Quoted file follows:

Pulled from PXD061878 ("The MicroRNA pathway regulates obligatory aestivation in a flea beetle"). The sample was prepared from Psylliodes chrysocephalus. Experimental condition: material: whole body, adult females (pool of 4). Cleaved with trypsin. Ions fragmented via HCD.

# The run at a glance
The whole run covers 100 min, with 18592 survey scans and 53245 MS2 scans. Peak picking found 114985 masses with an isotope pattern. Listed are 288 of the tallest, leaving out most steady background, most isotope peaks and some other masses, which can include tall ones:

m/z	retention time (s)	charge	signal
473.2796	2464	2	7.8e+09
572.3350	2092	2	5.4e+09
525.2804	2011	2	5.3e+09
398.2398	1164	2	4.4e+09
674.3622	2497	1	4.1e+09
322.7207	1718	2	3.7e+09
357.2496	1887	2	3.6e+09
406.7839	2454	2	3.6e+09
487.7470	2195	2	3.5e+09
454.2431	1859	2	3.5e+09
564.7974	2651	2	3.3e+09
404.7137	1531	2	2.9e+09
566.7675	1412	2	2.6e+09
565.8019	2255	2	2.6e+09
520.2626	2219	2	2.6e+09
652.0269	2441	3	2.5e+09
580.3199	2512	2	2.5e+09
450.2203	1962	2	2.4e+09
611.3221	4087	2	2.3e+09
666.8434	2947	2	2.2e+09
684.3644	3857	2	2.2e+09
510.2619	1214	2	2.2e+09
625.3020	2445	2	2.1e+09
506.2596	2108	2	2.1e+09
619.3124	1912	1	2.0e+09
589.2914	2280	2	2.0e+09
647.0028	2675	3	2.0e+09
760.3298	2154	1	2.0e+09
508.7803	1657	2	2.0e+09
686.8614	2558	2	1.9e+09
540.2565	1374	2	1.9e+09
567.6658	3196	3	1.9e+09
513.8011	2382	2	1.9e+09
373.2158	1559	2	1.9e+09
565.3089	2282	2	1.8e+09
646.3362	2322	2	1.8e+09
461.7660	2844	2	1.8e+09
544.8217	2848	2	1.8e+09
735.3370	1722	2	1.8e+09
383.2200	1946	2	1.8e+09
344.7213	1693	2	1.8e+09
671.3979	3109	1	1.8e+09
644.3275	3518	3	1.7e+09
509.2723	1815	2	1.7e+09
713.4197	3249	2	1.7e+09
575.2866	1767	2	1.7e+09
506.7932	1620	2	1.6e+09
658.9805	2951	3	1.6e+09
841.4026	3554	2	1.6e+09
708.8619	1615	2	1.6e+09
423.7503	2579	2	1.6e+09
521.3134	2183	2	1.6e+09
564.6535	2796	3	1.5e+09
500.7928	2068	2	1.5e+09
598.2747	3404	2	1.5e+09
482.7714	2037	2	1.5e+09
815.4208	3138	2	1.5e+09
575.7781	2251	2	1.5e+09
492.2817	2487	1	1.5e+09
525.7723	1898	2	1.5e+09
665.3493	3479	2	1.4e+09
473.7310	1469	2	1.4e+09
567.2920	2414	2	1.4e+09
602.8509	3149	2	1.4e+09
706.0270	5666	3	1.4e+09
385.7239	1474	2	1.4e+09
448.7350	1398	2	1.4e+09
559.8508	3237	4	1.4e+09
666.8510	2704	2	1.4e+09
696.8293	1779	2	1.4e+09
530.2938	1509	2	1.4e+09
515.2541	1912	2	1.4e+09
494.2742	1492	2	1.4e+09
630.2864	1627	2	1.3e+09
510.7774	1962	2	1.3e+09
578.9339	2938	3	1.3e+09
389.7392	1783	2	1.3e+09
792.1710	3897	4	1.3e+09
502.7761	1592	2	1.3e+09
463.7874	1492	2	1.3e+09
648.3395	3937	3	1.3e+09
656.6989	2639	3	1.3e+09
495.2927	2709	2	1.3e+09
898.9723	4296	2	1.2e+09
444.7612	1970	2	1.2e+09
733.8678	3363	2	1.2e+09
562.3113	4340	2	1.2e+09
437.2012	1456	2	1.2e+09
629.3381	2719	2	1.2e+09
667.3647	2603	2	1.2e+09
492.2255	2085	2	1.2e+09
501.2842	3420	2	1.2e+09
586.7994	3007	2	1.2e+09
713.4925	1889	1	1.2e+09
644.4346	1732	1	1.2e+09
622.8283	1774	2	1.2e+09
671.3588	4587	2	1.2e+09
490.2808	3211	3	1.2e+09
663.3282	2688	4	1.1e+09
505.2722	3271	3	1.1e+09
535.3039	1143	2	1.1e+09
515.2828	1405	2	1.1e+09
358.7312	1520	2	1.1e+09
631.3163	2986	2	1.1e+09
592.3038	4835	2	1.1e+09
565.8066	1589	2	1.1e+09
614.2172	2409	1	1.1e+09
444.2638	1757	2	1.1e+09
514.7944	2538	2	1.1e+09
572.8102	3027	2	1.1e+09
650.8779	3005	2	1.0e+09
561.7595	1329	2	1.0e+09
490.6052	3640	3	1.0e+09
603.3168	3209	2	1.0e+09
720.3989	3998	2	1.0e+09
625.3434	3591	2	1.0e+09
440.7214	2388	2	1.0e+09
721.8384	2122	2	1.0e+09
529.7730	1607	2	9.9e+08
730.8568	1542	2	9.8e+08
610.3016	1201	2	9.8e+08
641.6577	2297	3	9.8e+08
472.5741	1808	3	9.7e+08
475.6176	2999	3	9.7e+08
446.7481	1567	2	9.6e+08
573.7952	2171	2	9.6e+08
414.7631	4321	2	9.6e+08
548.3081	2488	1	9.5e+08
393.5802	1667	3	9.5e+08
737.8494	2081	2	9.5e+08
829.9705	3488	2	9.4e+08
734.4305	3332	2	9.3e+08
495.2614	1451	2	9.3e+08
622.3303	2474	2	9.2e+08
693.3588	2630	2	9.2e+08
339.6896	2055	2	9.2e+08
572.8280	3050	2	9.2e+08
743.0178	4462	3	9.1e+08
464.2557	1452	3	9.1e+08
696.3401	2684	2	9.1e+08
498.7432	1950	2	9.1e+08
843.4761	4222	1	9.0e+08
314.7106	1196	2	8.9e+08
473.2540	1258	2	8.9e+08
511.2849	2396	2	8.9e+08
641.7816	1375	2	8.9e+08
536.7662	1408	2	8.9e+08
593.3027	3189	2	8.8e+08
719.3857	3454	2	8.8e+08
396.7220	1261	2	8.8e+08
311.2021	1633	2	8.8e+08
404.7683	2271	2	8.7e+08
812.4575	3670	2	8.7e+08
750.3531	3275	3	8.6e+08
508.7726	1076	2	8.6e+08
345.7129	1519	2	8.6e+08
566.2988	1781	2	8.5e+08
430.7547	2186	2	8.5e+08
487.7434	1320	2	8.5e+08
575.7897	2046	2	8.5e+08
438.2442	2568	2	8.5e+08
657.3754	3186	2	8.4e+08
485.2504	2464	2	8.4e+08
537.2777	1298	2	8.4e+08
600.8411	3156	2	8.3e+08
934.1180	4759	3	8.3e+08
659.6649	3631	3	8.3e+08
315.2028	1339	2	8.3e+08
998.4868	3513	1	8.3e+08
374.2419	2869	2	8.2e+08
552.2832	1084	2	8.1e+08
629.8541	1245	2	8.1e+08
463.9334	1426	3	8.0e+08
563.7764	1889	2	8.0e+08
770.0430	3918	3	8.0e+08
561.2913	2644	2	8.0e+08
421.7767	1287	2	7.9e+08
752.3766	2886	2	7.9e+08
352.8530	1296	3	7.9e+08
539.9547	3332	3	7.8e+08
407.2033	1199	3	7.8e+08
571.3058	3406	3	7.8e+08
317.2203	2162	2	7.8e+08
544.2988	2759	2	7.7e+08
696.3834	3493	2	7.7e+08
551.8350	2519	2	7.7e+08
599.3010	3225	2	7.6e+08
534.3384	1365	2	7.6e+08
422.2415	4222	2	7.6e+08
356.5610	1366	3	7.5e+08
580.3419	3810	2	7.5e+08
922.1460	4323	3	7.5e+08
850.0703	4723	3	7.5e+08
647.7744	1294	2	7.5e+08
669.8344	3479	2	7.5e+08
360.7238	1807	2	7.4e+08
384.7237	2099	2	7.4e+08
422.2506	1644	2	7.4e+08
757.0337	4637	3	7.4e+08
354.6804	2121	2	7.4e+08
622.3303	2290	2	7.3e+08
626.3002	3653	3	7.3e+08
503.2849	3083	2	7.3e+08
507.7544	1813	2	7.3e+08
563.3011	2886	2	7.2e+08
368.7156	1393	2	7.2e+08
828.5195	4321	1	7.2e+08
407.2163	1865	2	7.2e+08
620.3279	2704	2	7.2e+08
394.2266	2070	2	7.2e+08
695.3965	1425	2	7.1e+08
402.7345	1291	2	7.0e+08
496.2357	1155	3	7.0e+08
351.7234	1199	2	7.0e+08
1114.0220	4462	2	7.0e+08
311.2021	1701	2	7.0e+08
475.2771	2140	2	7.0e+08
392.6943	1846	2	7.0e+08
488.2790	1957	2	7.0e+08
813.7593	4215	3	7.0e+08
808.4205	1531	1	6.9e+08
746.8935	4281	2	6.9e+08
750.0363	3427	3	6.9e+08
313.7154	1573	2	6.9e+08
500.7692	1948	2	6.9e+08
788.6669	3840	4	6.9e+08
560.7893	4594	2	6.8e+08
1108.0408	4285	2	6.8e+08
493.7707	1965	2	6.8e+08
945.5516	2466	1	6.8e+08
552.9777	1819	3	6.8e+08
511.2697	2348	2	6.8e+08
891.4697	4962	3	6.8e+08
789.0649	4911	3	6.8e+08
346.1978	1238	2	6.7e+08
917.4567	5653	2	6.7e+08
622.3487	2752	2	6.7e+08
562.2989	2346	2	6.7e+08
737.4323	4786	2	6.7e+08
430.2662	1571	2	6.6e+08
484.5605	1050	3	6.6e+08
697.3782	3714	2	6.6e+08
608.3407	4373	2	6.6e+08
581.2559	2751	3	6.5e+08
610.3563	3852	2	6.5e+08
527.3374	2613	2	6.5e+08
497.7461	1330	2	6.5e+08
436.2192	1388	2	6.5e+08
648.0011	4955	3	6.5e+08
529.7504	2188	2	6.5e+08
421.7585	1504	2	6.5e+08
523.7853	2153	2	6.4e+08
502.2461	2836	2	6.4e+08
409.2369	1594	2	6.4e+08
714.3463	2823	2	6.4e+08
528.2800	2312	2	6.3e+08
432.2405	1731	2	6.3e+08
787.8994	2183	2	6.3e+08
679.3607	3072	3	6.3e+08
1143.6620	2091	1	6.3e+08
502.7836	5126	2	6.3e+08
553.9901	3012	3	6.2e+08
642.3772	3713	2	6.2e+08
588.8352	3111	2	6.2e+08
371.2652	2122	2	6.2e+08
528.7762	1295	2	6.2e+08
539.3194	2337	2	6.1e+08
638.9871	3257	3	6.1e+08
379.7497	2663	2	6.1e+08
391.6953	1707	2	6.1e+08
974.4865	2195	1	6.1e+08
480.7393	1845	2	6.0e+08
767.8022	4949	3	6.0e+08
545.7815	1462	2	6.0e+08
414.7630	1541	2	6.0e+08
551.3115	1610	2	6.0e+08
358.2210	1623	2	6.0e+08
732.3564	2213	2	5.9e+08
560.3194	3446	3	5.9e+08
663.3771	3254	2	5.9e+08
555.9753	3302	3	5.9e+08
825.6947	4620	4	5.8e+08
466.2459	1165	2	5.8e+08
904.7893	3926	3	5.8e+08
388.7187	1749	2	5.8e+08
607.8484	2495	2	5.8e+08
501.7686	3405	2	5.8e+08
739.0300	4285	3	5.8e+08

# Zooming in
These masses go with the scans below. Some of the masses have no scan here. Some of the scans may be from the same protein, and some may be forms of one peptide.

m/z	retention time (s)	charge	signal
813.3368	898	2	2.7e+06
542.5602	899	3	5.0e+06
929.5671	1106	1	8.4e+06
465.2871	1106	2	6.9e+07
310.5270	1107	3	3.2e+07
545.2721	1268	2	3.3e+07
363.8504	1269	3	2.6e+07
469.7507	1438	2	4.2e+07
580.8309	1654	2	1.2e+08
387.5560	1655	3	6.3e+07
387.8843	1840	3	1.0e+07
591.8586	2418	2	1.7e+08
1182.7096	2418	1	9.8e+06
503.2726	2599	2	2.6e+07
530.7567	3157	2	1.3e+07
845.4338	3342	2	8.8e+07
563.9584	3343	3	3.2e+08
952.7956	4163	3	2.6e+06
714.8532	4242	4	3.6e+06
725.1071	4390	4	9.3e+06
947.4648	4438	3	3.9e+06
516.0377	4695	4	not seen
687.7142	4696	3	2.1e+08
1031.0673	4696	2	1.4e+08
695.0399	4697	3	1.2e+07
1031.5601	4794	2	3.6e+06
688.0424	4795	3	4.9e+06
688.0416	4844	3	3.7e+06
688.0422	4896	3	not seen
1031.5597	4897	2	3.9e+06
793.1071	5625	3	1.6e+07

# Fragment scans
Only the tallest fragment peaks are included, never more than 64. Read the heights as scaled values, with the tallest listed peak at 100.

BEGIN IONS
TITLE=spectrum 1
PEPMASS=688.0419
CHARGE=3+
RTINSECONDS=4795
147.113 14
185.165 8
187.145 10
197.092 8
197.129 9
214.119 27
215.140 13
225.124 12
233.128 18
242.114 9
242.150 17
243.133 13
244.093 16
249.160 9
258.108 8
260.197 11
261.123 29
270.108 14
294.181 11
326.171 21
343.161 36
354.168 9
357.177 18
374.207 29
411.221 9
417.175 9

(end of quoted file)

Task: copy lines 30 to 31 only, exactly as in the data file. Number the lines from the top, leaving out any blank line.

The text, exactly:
589.2914	2280	2	2.0e+09
647.0028	2675	3	2.0e+09